I’m not teaching you how to move your feet; I’m teaching you how to move your mind.Morihei Ueshiba ( 1883 – 1969 )
Combining his mastery of the Budō arts with a pursuit of spiritual knowledge Morihei Ueshiba described having had a spiritual awakening in his early forties. The experience was significantly profound to have altered his perception of the traditional martial arts and as a consequence, he began to interpret his Budō as a means of self-actualisation.
At first, Aikido can seem to be a complex assortment of technical movements, however when practised as the founder originally intended the visual form contains many universal accepted truths, e.g. harmonious interaction, non-duality or ‘ AiKi ‘ – translated as a harmonious joining of energy.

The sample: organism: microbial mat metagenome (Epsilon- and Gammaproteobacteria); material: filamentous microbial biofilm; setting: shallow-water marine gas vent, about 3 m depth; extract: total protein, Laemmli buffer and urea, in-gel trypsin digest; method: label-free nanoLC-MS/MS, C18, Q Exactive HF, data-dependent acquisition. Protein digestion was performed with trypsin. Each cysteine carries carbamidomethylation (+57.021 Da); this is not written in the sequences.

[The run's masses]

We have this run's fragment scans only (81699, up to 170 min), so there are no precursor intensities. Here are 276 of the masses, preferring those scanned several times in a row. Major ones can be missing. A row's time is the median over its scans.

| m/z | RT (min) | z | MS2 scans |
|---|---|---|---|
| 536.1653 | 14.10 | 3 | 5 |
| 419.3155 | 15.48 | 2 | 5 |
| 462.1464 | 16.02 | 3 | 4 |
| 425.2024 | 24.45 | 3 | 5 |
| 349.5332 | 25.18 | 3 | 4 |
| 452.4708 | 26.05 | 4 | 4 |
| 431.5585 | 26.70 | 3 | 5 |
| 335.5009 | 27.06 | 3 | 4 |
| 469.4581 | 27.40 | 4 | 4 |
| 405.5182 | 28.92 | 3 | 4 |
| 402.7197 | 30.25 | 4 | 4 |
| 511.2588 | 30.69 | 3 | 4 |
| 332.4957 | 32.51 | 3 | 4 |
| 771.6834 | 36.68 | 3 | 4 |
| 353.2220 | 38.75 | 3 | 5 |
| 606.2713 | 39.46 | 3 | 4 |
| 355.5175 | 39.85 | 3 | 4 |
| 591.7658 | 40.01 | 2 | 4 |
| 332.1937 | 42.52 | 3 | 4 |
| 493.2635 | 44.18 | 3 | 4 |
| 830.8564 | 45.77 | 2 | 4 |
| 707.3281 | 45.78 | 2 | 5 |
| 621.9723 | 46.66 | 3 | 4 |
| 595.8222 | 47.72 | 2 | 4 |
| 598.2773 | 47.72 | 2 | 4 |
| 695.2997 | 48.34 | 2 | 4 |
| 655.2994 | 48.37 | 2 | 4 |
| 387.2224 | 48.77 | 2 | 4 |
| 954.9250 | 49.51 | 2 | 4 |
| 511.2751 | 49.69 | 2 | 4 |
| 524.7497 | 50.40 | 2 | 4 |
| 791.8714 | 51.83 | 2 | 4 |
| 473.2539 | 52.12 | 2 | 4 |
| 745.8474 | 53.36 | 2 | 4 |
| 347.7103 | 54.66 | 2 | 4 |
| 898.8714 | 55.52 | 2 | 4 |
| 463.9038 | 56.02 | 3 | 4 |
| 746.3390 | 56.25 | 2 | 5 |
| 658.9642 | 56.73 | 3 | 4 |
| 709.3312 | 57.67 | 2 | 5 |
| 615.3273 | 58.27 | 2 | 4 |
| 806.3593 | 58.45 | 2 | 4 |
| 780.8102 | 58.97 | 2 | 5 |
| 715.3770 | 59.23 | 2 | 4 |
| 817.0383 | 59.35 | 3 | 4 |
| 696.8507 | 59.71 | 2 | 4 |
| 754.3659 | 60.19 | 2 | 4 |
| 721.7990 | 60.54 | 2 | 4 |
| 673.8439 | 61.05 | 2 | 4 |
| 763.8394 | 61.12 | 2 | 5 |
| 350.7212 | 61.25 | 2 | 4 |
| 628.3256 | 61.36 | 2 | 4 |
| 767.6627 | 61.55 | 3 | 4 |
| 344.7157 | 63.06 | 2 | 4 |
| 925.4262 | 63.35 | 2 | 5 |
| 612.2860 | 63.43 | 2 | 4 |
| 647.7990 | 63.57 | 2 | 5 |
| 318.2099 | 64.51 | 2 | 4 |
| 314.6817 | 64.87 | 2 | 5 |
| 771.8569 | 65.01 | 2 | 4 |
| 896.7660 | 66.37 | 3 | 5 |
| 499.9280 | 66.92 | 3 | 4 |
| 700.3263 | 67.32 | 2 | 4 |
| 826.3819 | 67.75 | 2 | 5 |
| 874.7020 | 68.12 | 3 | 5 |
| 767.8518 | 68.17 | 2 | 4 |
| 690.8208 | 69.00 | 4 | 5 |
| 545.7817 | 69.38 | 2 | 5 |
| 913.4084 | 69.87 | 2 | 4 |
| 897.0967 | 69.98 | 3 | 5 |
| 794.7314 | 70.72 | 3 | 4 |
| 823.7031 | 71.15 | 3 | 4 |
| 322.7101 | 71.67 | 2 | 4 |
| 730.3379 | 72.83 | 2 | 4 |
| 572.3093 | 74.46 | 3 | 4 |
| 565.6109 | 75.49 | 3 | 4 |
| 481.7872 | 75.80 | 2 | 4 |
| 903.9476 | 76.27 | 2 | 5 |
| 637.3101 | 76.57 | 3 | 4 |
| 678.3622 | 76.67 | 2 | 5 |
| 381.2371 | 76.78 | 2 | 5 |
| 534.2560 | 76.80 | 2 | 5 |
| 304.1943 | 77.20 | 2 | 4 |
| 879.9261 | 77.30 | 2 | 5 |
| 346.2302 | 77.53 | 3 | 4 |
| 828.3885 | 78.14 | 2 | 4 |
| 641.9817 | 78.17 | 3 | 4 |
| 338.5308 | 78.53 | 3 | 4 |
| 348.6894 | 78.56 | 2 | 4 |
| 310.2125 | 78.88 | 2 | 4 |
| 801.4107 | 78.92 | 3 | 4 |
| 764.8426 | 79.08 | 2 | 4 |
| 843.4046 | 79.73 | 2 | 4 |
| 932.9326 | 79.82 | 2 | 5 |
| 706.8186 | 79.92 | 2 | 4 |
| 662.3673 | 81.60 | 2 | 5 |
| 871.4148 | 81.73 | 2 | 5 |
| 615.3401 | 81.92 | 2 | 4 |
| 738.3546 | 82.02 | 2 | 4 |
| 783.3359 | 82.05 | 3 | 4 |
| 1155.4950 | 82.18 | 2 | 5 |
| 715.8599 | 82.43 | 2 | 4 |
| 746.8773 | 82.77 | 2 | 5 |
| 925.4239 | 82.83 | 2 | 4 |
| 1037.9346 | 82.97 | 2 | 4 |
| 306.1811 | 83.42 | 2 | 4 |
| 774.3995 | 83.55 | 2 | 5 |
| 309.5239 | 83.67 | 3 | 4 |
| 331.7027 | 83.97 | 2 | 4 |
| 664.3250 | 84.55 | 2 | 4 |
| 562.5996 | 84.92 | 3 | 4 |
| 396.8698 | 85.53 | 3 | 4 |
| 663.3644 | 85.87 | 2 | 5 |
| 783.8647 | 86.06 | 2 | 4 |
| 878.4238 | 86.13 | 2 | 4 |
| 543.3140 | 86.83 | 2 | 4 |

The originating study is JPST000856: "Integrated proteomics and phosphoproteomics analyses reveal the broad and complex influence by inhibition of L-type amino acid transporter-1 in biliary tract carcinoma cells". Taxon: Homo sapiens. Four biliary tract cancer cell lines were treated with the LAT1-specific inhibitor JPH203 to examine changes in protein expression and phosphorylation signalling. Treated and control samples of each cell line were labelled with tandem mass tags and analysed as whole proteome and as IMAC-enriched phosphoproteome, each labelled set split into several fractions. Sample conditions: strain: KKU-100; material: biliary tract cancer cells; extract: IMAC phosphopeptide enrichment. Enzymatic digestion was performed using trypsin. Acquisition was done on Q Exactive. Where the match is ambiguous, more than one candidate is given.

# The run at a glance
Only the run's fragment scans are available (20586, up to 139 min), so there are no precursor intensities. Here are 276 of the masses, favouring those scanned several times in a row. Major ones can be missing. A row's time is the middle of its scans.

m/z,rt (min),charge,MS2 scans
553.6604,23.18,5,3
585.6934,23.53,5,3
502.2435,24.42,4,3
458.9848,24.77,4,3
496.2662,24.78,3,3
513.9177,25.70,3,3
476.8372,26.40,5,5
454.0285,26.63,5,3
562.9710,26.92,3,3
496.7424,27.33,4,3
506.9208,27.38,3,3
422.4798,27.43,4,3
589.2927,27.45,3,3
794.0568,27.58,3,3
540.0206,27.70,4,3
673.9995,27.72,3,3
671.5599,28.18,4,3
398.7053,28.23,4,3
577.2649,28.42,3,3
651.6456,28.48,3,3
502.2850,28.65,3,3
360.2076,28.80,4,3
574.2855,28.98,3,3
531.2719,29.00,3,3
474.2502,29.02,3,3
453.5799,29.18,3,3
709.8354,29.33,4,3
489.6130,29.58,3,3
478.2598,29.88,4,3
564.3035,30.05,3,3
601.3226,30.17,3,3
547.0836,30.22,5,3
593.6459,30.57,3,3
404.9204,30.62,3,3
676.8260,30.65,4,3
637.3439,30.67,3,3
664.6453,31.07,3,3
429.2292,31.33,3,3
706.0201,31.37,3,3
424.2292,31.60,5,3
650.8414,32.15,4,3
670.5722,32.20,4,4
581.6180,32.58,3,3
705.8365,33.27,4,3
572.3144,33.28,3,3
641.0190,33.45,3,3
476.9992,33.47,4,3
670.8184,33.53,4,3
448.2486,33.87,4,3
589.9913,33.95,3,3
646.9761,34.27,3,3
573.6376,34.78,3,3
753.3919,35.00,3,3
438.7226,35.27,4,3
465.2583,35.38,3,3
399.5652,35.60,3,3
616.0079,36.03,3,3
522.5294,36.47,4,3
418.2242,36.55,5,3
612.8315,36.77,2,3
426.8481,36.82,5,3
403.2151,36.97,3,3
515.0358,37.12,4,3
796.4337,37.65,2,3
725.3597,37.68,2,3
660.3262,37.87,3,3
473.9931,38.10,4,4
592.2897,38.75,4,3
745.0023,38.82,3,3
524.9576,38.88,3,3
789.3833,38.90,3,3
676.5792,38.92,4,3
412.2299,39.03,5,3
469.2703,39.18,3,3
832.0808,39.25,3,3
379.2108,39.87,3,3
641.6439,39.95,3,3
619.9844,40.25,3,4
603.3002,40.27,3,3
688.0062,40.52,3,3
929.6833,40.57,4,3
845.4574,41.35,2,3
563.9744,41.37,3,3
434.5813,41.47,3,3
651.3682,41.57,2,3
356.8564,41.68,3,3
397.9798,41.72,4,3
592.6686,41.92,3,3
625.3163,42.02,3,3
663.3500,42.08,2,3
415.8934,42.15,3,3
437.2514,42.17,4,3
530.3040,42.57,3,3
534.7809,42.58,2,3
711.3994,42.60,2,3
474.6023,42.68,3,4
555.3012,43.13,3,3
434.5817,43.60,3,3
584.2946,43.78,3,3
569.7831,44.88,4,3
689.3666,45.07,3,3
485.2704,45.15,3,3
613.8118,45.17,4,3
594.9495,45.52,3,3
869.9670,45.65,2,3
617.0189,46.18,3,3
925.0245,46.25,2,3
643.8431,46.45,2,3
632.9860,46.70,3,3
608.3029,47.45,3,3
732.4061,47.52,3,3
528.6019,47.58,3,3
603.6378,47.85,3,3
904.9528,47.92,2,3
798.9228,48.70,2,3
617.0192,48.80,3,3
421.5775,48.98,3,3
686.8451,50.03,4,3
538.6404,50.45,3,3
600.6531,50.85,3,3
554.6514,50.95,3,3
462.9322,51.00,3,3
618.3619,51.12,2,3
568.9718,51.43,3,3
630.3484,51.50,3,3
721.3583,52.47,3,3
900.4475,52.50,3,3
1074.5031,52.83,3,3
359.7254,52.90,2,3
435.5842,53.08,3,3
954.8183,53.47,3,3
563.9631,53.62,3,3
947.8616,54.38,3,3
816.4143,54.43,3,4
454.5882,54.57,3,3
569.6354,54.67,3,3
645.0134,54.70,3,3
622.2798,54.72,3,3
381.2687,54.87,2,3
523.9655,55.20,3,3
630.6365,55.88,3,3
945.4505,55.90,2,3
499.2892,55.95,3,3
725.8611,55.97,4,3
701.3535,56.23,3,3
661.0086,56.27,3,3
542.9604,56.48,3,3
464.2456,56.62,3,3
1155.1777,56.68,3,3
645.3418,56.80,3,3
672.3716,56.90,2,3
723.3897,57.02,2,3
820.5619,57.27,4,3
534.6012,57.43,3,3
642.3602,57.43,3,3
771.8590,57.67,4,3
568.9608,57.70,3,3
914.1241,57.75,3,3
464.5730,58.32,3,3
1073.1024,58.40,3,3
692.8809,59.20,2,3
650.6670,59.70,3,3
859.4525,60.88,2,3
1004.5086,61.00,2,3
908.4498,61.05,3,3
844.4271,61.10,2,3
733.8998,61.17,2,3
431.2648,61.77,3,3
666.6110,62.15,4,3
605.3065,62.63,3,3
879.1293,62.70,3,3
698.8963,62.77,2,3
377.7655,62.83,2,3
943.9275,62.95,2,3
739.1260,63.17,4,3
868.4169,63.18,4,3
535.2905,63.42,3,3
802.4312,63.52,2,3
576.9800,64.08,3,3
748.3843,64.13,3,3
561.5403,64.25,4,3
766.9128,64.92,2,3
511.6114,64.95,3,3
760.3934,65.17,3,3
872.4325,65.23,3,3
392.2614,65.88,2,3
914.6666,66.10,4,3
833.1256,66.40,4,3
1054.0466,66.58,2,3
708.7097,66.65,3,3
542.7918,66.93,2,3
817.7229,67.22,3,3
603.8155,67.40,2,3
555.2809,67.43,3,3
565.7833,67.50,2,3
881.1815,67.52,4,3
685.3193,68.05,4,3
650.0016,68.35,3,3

To truly gain insight into the art and Morihei Ueshiba legacy, invariably requires a commitment to collaborative, generous and meaningful practice; whereby the practiced ‘form’ emerges instinctively, spontaneously and is thereby ultimately fulfilling.
In essence, Aikido is a means to study the “self” through the discipline of the Budō. In many ways similar to Yoga, Zazen (seated meditation) and other spiritual traditions. It is without question a lifetime pursuit for a dedicated student.
To study the way is to study the self. To study the self is to forget the self. To forget the self is to be enlightened by all things. To be enlightened by all things is to remove the barriers between one’s self and others.Zen Master Dōgen ( 1200 – 1253 )